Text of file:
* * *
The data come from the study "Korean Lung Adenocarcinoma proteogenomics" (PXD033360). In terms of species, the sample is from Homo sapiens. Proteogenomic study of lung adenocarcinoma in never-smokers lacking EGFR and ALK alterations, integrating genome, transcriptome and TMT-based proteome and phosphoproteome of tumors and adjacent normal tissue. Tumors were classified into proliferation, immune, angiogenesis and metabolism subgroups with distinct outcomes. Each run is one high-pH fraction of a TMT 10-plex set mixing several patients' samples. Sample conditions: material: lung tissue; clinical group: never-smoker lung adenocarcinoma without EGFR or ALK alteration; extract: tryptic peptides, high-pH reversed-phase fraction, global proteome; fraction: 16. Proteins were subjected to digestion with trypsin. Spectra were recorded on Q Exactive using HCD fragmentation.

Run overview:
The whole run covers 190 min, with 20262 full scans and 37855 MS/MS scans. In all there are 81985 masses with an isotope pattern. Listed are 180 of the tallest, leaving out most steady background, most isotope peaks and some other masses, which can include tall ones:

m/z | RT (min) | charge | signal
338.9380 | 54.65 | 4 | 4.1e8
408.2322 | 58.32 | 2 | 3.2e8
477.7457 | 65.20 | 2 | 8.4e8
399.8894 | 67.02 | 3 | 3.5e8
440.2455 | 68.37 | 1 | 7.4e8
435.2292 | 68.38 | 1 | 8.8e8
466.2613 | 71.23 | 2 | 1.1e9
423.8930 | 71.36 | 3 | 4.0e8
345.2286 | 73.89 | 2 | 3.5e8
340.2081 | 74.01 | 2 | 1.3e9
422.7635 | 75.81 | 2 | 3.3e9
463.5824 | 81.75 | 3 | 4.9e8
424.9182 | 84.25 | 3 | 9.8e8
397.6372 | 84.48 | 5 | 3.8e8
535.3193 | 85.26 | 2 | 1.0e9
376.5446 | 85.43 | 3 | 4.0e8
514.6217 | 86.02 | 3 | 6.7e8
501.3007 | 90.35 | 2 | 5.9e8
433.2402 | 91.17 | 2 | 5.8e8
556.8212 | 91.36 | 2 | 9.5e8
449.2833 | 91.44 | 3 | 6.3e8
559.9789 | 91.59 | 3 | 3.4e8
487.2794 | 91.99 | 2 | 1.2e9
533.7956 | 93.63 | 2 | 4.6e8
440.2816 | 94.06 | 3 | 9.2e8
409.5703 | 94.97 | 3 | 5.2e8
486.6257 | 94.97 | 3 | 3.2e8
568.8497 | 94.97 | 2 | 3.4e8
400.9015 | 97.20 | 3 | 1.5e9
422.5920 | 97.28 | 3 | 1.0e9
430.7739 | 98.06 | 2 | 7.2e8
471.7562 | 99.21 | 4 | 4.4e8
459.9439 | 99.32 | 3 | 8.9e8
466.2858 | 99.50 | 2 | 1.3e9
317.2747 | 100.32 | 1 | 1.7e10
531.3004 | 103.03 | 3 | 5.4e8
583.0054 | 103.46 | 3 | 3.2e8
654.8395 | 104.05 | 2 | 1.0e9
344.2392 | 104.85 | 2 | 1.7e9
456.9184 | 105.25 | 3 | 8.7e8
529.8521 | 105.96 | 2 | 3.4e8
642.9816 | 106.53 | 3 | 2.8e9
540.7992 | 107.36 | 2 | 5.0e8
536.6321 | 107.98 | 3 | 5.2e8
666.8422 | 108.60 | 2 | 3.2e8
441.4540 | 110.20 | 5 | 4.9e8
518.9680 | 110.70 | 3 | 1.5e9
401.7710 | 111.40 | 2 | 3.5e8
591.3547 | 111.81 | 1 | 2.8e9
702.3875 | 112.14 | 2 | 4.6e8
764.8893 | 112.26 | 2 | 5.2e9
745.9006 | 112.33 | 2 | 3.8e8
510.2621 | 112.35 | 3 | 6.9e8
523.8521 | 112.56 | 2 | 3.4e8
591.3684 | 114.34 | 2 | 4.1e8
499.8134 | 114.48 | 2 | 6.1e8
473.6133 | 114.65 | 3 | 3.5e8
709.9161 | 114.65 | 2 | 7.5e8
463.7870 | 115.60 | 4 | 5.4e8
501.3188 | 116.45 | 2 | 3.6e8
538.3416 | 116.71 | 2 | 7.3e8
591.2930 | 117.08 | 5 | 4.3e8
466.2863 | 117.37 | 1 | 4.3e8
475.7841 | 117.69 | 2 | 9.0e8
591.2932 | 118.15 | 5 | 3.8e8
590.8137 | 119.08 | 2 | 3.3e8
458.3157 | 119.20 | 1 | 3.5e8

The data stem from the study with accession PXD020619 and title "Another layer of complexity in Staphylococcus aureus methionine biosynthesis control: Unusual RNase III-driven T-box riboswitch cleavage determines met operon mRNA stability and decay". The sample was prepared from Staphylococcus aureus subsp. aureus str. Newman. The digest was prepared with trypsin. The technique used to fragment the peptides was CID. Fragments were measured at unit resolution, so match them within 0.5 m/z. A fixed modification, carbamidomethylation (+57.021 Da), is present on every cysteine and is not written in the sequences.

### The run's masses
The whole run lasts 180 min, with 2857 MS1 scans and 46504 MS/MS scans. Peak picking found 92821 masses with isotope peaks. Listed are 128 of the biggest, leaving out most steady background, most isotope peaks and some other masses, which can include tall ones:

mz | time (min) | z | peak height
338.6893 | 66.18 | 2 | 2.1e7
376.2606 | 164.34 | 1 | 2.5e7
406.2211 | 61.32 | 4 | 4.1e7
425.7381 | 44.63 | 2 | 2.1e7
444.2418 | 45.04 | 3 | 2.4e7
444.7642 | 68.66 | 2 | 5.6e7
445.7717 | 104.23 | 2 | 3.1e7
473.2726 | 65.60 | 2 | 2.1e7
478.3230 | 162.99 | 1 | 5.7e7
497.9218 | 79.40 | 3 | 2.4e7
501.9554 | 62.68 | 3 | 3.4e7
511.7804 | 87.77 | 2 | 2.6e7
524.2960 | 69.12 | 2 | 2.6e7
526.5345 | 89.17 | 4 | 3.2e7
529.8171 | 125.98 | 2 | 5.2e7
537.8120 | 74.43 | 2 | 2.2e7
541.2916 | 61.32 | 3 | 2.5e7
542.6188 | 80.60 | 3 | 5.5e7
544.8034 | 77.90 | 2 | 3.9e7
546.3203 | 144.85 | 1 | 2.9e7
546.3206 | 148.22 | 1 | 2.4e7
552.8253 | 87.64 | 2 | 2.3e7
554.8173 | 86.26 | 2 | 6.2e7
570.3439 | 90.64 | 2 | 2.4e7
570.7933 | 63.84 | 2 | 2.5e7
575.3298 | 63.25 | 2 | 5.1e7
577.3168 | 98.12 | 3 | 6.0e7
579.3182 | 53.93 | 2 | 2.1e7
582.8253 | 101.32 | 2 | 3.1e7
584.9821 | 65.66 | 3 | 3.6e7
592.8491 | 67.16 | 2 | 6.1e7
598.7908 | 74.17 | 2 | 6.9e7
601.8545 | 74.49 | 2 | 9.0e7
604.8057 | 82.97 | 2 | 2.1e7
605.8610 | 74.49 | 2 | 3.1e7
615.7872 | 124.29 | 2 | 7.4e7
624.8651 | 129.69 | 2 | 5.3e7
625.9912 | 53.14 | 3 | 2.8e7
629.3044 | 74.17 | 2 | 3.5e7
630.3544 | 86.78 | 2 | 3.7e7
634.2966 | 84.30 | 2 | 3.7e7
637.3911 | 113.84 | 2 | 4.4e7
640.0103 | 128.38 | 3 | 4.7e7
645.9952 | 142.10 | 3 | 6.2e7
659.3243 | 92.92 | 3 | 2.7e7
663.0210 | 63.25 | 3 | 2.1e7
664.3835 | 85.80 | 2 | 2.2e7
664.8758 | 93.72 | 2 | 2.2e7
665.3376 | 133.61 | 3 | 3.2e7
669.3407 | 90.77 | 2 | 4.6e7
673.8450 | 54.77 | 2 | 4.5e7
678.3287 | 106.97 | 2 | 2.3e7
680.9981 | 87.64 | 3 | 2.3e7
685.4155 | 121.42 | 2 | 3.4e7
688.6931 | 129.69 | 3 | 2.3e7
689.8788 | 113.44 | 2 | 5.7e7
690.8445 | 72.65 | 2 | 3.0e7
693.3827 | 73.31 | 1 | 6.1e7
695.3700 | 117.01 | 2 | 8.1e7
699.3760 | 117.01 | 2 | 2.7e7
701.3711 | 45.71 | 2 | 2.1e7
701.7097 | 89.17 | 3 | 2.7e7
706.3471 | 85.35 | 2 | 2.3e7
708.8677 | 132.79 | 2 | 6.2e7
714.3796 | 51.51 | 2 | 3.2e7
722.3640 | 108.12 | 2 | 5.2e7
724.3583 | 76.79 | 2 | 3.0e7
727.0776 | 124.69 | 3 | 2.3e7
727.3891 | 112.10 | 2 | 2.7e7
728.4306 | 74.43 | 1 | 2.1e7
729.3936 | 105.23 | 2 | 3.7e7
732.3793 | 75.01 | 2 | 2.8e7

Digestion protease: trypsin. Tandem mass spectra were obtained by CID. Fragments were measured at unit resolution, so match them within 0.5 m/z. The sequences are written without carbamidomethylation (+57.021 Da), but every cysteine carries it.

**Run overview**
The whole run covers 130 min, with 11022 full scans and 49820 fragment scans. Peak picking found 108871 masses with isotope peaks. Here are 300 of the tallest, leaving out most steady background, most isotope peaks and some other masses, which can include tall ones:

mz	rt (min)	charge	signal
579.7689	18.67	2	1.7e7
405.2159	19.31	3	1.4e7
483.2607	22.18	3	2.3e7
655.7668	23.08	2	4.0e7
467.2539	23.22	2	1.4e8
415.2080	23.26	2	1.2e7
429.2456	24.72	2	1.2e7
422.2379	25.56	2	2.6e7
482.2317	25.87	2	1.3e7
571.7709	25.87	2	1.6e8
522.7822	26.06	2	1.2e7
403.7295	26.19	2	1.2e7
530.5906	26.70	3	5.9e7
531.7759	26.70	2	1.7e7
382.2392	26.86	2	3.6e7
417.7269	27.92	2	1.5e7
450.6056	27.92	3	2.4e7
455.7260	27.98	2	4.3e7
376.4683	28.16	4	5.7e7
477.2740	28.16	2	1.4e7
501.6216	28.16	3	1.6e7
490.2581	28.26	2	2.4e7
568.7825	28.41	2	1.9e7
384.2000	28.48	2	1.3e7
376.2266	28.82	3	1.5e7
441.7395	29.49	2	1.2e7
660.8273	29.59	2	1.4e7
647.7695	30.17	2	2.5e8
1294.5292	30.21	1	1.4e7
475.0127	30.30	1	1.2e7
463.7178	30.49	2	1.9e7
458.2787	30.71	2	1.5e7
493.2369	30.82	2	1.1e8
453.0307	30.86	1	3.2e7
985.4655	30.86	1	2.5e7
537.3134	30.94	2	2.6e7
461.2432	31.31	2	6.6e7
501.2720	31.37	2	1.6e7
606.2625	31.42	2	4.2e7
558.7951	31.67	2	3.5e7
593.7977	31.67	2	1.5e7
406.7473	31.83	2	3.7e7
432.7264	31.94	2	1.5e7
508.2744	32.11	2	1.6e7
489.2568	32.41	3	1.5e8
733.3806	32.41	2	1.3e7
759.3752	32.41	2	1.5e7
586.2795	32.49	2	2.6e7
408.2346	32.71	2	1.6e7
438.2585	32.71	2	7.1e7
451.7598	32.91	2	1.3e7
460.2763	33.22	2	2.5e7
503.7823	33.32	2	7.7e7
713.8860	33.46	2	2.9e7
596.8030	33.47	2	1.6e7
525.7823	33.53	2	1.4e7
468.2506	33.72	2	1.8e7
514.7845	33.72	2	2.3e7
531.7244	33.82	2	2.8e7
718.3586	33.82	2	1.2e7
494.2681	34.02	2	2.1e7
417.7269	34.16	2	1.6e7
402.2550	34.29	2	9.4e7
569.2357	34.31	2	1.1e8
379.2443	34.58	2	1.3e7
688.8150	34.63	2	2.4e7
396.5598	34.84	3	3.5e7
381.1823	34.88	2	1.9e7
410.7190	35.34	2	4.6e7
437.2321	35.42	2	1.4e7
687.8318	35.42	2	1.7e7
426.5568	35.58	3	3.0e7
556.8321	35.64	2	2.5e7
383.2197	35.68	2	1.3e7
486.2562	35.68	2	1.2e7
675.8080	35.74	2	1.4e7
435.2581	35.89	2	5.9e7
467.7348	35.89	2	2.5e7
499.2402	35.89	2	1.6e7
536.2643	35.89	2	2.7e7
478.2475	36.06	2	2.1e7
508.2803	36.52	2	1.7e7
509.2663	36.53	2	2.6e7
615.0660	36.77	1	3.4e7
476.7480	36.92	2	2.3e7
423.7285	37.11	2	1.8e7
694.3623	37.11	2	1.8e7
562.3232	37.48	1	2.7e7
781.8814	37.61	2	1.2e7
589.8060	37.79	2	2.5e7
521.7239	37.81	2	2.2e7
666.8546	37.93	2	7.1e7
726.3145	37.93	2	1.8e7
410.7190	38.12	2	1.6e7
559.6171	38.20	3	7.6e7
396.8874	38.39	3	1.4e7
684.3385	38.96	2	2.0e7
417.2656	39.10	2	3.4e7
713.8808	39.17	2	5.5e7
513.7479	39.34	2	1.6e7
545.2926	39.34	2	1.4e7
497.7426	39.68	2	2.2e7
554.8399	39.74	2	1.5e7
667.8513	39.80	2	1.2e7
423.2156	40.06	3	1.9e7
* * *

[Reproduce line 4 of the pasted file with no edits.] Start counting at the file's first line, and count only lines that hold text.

m/z | RT (min) | charge | signal